Have gasoline governors
California: No more fuel swallowers
Gavin Newsom took a bold step when he recently announced his intention to ban all new sales of gasoline-powered cars. The motto of the governor of California: No more gas guzzlers. He believes this is an important step in helping California meet its goal of becoming climate neutral by 2045. But trying to eradicate this largest source of CO2 emissions in the most populous US state is likely to run into serious legal hurdles - especially if Donald Trump were to be re-elected in November.
Newsom ordered that state agencies, including the California Air Resources Board, which is responsible for clean air in the state, develop laws to ensure that all new cars and trucks sold in the state are emission-free by 2035 . In plain language, this means that in future only electric vehicles will be sold that run on batteries or hydrogen fuel cells. Most of the new commercial vehicles should also be emission-free by 2045.
The implementation is to take place through various measures - for example through direct bans on internal combustion engines or through subsidies for electric vehicles and other political measures that are sometimes more strictly, sometimes more loosely implemented over time. Should these laws really take effect, it would be one of the most aggressive government climate policy approaches imaginable - with enormous effects on the automotive industry. The approximately two million new vehicles that are sold in California each year would then all be electric vehicles, which would give the still young vehicle category a gigantic boost. Almost 40 million people live in California.
Promote traffic turnaround
"California's legislation, particularly in the automotive industry, has a domino effect across the United States and internationally - simply because our market is so large," said Alissa Kendall, professor of civil and environmental engineering at the University of California at Davis.
And indeed: The regulation would mean that more car companies would produce more electric vehicle series, so that production would be more extensive and costs would be lower. The growing market would in turn create more incentives to set up the necessary infrastructure consisting of charging stations and hydrogen refueling. The way would then be paved for a broad turnaround in traffic with cleaner vehicles. The move could also significantly reduce emissions from vehicles. In California, cars and trucks together cause more than 35 percent of greenhouse gases, a number that is particularly difficult to reduce in the sprawling state with its car-loving residents (in fact, vehicle emissions are rising again in California).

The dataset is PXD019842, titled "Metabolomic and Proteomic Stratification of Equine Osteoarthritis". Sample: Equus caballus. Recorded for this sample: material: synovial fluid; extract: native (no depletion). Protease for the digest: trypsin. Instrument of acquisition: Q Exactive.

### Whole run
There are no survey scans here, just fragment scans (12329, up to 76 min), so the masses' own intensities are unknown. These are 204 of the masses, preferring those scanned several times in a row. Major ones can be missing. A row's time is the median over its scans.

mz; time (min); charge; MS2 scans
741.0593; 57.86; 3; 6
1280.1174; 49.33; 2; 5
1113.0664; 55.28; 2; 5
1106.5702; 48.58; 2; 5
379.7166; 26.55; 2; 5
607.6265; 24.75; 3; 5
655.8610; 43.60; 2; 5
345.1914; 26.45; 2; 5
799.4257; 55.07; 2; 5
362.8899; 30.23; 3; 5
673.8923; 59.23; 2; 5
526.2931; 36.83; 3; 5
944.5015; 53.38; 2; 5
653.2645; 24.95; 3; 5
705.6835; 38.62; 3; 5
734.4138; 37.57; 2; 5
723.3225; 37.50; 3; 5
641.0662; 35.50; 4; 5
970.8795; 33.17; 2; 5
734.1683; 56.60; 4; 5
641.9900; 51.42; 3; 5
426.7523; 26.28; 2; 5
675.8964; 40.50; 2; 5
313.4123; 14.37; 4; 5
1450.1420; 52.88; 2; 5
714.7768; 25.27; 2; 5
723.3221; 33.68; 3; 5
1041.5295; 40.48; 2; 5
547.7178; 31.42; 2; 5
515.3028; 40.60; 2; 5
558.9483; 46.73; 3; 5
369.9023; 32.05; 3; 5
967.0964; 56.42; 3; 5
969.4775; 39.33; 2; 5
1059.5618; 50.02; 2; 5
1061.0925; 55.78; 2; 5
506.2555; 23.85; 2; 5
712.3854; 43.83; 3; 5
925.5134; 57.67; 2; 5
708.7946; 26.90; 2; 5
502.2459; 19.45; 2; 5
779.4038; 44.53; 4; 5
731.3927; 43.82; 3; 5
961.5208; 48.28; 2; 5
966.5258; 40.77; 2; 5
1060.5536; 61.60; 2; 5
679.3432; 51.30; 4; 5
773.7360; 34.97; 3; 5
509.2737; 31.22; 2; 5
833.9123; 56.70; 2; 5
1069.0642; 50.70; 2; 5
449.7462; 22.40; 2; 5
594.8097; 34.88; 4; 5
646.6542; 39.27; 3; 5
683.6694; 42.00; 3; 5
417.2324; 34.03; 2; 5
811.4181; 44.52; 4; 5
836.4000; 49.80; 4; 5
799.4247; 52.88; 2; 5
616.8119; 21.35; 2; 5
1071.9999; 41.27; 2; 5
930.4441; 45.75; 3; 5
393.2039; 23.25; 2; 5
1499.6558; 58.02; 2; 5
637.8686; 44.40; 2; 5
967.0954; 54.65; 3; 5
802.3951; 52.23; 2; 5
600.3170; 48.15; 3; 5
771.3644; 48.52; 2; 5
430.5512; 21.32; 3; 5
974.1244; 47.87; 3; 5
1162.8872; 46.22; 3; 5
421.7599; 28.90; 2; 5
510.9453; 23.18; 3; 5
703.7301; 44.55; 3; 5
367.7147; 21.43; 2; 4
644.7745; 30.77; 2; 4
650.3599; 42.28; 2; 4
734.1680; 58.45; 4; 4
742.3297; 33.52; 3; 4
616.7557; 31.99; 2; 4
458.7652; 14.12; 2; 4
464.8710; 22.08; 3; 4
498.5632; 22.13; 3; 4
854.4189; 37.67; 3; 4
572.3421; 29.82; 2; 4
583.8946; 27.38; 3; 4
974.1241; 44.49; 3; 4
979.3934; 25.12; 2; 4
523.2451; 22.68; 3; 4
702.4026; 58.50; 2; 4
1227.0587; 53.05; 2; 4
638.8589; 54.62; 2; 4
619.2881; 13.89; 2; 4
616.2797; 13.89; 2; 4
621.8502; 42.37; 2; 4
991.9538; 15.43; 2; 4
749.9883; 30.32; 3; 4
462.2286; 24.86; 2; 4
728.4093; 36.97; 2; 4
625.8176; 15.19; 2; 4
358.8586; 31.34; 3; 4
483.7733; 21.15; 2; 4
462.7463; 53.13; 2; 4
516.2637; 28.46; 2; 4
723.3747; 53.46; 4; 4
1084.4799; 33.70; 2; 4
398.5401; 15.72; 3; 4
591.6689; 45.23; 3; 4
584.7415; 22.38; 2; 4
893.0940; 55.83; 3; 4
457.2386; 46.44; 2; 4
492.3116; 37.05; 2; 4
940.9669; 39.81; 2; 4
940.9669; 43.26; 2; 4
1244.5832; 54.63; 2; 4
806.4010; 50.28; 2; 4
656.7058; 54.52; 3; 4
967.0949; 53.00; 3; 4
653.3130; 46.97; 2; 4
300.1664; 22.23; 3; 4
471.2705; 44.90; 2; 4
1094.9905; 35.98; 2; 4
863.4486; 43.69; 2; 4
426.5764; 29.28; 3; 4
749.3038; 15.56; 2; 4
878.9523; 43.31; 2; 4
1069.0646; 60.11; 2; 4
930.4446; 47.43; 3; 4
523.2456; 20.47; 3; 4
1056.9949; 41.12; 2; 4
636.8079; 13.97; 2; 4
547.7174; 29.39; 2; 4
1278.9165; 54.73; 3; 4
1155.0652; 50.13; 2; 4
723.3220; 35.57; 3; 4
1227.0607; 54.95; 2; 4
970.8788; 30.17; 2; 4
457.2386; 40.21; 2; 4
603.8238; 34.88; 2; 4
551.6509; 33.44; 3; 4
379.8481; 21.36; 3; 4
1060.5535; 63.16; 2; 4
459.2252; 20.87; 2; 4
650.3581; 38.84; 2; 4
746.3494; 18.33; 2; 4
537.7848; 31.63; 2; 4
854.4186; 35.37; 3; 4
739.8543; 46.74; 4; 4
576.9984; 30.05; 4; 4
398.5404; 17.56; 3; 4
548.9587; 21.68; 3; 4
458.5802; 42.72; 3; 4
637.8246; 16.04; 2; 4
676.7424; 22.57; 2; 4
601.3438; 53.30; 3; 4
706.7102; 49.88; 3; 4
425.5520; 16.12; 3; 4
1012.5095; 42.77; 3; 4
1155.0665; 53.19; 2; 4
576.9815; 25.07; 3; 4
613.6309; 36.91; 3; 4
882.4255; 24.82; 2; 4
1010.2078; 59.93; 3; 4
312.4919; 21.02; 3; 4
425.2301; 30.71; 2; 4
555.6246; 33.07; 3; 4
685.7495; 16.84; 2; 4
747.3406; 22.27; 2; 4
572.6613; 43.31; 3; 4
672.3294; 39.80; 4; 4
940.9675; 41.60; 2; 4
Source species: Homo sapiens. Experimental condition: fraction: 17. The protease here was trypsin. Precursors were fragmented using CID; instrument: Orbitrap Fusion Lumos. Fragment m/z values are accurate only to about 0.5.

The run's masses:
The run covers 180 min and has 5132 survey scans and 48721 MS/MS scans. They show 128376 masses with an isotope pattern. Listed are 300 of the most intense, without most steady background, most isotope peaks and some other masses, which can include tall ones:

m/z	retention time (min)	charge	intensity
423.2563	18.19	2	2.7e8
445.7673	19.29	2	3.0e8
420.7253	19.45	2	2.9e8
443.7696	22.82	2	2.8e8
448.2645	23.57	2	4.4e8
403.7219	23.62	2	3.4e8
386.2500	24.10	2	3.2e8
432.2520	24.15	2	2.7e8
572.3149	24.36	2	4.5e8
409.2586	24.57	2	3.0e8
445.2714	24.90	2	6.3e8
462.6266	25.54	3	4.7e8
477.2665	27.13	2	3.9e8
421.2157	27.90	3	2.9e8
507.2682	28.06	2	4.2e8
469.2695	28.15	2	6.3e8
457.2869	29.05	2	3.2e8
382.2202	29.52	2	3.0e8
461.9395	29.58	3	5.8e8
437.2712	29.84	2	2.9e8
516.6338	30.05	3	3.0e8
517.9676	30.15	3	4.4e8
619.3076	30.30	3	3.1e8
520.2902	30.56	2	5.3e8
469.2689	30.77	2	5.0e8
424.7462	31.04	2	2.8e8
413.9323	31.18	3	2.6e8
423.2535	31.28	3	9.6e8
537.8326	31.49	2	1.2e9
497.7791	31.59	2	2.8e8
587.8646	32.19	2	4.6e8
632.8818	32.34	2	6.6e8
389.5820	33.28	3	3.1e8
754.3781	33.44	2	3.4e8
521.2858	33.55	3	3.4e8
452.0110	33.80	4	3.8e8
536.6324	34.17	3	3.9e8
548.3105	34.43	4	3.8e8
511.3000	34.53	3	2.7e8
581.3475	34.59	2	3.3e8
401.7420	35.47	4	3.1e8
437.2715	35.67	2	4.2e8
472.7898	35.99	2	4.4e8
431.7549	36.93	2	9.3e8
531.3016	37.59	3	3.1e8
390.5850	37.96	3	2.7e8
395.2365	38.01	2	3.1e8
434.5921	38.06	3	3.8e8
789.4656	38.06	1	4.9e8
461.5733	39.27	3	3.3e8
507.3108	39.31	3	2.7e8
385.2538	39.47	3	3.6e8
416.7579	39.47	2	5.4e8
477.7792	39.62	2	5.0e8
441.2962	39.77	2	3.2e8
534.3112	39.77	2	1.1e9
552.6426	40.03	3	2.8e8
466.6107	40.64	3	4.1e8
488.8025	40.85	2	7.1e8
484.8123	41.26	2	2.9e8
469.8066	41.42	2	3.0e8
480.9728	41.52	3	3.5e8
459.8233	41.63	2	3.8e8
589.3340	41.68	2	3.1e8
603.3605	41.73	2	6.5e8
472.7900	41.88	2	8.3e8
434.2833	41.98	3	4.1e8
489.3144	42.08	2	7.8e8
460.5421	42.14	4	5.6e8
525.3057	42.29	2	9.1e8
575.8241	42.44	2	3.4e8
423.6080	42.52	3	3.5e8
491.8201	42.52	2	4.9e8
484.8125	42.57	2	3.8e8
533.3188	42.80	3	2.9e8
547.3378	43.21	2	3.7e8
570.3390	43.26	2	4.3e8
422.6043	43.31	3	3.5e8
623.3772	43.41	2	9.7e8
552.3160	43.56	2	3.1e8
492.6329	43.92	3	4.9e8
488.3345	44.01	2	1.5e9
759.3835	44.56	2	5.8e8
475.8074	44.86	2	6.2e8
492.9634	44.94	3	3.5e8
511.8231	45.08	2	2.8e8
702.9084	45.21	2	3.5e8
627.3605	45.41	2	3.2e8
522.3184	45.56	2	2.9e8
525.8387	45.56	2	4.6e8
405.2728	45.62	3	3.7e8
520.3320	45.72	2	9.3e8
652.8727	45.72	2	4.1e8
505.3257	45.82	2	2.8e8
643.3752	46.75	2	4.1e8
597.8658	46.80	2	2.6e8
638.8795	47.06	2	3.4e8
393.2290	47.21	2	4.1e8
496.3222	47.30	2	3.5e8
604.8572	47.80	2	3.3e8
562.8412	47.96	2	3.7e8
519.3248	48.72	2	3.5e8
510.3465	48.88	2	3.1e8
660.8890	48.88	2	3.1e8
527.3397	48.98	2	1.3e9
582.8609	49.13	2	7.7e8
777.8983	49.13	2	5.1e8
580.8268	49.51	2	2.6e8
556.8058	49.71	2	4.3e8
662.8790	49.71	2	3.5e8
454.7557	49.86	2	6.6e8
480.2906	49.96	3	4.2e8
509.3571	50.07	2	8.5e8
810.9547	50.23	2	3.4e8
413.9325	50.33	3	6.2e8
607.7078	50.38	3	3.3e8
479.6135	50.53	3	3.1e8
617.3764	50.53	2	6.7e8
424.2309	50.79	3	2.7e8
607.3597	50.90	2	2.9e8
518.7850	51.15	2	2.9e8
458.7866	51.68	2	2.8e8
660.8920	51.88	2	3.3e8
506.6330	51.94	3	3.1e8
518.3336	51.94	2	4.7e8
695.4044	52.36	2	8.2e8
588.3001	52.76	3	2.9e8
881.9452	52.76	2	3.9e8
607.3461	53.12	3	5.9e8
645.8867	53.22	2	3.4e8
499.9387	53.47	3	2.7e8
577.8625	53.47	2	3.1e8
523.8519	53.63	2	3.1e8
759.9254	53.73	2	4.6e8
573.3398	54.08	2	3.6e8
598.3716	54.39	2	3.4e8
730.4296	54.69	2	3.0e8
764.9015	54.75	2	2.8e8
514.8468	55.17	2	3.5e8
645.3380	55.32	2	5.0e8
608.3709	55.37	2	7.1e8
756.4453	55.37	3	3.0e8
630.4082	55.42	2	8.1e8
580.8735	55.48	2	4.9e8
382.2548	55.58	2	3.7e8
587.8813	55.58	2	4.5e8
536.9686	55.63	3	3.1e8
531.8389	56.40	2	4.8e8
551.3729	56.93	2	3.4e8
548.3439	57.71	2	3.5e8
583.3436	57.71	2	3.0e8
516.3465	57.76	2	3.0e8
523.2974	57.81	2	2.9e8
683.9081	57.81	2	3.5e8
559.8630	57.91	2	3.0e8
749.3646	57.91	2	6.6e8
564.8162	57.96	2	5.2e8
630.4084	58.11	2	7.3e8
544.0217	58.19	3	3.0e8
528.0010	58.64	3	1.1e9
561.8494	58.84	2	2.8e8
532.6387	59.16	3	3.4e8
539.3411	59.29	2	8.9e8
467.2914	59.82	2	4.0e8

But Newsom's regulation doesn't cover everything. There is no mention of airplanes, diesel-powered trains (of which there are many) or ships, and it could be a few decades before residents no longer drive the gasoline-powered vehicles that are already on the streets. Whether the regulations can be enforced at all and to what extent depends on many variables. Among other things, what legal basis the Air Resources Board will rely on to legitimize the law, says Danny Cullenward, a lecturer at Stanford Law School and an expert on environmental law.
Presidential election will be decisive
One likely way is for the environmental agency to rely on new emissions standards. California has relied on this in the past to force automakers to produce fuel-efficient vehicles, which has driven the national standard. However, this approach may require new powers for local legislation, which the US environmental protection agency EPA would first have to grant - and which is located in Washington and is dominated by the Trump administration. Only then could California make even more radical decisions under the Clean Air Act. The first heated discussions have already begun.
Last year, Trump announced that he would withdraw the earlier U.S. government clearance that allowed California to set stricter standards. California and New York then filed a lawsuit. So whether California can take its planned path depends on how the courts will evaluate this case and who will be in the White House at the end of January. It is very likely that the automotive industry will not simply stand by and stand by the legislation, regardless of how the state ultimately implements it. And the outcome of these arguments could then depend on who ultimately sits in the Supreme Court, which Trump can occupy increasingly conservatively.
But whatever legal hurdles California faces, the same applies to the state as everywhere: vehicle emissions must be reduced. This is the only way to hope to stop or at least slow down climate change, says Dave Weiskopf, senior policy advisor at NextGen Policy in Sacramento. "That's what science demands - and it's the next logical step in government regulation."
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